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Talks fail, fuel crunch bites

Calcutta/New Delhi, Jan. 29: Bengal was tonight perched dangerously close to the brink of an oil crisis as striking tanker operators locked horns with oil companies and both refused to budge.

This afternoon’s talks ran their full course with transport minister Subhas Chakraborty playing referee but ultimately came to nought, forcing the state government to look to the Centre to resolve the five-day impasse.

Both sides laid the blame at the other’s door as harried commuters in Calcutta and adjoining areas queued up for buses and taxis that took long to come by. Only 40 per cent of 8,000 buses as well as 35,000 taxis were able to ply today.

“We are disappointed that oil companies have not entertained our demand. We are not satisfied with their offer,” Ajit Das, general secretary of the West Bengal Oil Tankers’ Association, said.

The two sides are fighting it out over the tanker hiring charges offered by the oil companies. The tankers’ association is unhappy with the Rs 111.77 per kilolitre per km rate it is being paid in Calcutta, although it is the highest in the country. (See chart)

“We want the rate to be raised to Rs 130 per kilolitre per km and the transport minister has backed our demand. But the oil companies have offered us only Rs 122.67 per kilolitre per km,” Das said.

Chakraborty appeared to be one with Das. “The companies are being very adamant…. They haven’t displayed any real interest in getting the transport system running,” he said, hinting that worse times appeared in store for the man on the street.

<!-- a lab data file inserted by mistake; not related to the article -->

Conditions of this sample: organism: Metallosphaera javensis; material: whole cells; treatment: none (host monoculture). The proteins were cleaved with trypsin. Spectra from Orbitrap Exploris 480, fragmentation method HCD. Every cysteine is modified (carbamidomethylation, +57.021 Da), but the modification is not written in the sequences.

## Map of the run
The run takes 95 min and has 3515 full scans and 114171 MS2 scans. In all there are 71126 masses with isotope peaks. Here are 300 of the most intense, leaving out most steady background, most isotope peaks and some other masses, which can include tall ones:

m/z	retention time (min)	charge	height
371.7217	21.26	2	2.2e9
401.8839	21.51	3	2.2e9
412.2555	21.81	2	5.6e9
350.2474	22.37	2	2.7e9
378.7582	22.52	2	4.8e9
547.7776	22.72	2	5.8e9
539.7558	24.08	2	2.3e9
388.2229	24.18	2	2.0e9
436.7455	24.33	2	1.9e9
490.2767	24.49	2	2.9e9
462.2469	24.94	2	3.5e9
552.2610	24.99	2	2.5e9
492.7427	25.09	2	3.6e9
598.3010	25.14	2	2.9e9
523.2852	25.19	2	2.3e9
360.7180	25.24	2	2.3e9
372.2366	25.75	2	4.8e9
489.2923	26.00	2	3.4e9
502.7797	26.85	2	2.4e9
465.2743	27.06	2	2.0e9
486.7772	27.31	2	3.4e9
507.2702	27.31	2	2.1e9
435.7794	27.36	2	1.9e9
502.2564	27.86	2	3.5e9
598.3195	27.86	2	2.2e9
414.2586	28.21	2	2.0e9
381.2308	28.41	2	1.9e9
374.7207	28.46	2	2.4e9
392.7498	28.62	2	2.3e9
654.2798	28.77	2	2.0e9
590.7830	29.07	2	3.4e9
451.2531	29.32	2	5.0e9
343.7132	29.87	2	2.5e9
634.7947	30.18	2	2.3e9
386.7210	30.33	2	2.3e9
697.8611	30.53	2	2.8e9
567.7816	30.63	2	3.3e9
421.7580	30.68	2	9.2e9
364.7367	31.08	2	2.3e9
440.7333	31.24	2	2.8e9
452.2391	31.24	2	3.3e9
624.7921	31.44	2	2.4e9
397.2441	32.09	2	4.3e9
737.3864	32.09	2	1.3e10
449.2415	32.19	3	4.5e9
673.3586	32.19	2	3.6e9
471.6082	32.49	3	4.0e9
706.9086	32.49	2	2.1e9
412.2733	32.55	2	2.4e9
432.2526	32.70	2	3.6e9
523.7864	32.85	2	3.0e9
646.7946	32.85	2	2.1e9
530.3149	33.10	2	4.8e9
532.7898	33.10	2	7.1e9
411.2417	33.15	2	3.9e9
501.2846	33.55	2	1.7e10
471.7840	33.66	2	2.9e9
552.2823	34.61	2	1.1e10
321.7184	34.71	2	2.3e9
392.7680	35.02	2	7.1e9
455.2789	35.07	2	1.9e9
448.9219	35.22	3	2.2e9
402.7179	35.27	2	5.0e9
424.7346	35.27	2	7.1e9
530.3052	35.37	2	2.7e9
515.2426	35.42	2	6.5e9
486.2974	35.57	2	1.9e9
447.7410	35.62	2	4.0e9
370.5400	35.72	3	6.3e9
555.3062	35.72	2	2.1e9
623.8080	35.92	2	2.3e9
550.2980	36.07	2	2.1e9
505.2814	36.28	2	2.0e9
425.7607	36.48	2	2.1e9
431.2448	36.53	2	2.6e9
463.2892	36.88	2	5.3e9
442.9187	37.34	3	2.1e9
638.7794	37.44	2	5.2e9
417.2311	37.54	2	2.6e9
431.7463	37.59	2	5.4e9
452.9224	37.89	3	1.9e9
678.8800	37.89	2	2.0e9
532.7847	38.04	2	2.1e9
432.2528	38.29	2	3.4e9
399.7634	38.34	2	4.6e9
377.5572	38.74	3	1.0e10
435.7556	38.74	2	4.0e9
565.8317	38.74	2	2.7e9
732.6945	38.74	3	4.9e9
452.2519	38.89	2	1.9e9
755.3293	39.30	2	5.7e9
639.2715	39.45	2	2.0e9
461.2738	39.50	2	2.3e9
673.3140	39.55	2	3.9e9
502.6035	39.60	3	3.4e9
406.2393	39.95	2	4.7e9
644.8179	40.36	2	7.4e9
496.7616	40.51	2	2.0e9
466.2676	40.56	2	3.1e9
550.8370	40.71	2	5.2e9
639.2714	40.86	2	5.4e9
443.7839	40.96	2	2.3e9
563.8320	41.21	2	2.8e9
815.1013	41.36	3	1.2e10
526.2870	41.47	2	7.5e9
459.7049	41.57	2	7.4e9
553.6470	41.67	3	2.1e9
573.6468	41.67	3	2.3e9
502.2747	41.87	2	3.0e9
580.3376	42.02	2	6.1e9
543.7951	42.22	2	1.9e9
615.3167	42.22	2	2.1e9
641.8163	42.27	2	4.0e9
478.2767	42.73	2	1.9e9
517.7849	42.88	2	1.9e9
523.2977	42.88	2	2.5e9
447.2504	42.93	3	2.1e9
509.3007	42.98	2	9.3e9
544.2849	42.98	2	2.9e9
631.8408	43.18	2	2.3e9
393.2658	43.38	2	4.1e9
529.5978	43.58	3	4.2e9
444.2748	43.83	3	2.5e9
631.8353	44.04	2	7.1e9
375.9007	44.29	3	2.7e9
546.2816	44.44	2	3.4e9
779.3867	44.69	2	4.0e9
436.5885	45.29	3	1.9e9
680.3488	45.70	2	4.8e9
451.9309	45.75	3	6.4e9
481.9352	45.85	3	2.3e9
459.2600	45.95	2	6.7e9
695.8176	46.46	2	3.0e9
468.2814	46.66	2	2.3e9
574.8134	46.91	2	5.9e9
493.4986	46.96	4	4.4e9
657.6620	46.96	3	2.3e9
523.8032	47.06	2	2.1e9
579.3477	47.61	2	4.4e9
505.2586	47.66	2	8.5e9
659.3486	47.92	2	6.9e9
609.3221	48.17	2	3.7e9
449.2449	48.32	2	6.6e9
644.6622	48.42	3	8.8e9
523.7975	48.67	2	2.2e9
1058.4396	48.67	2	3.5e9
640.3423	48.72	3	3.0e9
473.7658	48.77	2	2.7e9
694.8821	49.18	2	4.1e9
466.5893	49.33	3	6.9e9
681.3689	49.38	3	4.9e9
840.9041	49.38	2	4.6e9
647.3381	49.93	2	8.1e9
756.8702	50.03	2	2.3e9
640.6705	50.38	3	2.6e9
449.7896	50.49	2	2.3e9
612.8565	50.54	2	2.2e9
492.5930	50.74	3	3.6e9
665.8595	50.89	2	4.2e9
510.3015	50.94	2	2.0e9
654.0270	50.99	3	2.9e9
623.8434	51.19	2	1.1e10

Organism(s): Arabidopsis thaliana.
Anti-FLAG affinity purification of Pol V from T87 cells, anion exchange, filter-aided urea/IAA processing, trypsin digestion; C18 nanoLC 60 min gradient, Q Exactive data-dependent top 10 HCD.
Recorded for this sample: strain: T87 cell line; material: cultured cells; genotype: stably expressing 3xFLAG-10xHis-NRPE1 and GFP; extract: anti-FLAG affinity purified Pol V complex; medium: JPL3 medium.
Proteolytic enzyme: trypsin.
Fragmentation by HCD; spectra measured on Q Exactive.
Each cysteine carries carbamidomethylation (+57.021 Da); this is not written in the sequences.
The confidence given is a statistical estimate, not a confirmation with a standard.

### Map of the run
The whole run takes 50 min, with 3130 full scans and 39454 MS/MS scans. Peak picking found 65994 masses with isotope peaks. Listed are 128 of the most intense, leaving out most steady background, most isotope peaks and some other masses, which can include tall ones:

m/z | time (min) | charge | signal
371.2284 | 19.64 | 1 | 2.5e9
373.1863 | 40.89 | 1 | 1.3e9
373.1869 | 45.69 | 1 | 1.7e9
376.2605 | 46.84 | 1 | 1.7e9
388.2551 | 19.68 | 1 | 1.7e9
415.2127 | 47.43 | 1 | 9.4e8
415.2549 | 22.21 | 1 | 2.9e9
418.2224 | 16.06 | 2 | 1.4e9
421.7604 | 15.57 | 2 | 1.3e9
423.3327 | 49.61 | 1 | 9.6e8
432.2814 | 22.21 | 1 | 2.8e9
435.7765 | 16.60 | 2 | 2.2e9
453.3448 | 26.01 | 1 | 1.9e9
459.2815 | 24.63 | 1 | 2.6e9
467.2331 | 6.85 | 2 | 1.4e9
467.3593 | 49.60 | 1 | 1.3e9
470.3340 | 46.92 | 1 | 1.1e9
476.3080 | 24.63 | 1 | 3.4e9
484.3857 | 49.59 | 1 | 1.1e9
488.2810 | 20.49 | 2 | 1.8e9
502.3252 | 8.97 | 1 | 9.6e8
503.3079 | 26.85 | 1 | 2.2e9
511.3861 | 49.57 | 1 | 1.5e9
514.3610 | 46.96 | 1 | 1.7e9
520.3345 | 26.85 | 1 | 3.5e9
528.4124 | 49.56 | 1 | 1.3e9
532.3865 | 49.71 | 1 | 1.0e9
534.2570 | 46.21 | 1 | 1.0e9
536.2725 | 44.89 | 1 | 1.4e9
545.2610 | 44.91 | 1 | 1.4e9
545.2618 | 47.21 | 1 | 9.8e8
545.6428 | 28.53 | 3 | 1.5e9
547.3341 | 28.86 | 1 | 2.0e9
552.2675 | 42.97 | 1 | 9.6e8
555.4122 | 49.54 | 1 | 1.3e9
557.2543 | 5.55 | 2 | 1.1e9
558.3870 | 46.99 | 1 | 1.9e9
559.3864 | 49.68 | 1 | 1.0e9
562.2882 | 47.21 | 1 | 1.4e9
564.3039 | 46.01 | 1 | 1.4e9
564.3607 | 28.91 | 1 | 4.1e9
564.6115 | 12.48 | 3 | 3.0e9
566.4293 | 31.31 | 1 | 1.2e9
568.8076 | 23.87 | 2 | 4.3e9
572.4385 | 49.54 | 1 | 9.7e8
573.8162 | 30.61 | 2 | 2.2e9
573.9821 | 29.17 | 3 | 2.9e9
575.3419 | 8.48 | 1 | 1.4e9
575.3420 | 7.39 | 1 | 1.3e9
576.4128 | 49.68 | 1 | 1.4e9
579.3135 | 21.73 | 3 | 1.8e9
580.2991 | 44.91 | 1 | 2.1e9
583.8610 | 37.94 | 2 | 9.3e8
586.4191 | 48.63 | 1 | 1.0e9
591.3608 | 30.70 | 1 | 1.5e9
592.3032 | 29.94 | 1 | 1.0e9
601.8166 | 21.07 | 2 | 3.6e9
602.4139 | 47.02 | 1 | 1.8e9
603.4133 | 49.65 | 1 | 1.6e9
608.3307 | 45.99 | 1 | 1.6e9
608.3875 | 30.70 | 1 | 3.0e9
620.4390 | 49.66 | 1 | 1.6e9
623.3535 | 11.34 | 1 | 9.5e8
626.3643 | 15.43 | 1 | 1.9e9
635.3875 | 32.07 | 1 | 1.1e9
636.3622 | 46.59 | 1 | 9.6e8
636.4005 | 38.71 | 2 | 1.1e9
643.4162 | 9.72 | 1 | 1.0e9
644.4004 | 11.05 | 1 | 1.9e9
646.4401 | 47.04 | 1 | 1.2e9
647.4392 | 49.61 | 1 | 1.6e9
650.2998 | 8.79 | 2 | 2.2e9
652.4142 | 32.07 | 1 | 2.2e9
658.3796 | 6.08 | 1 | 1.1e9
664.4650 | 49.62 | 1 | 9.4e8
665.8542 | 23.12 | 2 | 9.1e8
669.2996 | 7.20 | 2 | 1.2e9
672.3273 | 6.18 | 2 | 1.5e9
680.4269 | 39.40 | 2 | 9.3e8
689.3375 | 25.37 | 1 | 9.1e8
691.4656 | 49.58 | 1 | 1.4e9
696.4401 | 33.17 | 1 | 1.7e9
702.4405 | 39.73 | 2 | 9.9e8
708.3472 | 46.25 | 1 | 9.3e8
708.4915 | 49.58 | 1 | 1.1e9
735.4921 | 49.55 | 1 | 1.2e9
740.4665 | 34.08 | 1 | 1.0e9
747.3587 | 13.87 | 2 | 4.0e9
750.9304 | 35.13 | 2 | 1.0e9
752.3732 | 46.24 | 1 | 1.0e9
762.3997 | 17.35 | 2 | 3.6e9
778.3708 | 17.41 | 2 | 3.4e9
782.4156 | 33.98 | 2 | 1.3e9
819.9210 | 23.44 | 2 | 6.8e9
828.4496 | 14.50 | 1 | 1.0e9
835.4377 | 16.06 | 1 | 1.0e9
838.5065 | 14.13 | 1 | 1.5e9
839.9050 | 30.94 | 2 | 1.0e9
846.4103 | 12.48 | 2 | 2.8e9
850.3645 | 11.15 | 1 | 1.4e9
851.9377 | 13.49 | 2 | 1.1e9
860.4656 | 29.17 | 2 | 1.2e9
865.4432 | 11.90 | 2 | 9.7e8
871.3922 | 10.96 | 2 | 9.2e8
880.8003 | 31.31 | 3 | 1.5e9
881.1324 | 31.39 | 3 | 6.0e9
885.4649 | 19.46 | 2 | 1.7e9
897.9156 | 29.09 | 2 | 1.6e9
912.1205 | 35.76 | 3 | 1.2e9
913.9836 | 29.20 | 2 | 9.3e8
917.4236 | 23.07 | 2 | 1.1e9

The oil companies, however, insisted that they could not change the rules for a set of operators who were already being paid more than others.

“There are rules and procedures for tendering in the public sector and a tender committee decides the rates. We cannot just agree to the demands since it will have nationwide repercussions,” said Gautam Dutta, general manager of Indian Oil Corporation Ltd and state level co-ordinator of public sector oil companies.

He added that the oil companies had already shown flexibility by agreeing to raise the rates from Rs 111.77 to Rs 122.67.

Indian Oil Corporation chairman Sarthak Behuria said in New Delhi that open tenders had been invited for tanker rates in Calcutta and Bengal and oil companies had agreed to pay according to the lowest bids. But the tanker operators were now demanding more.

As the oil cauldron boiled, bus and taxi unions held out a grim picture. “If no resolution is arrived at soon, the number of taxis plying will drop to about 10 per cent tomorrow,” a Bengal Taxi Association official said.

Chakraborty, too, sounded a warning. “We will run buses till our stocks last. State bus depots have reserves to run buses till tomorrow evening.”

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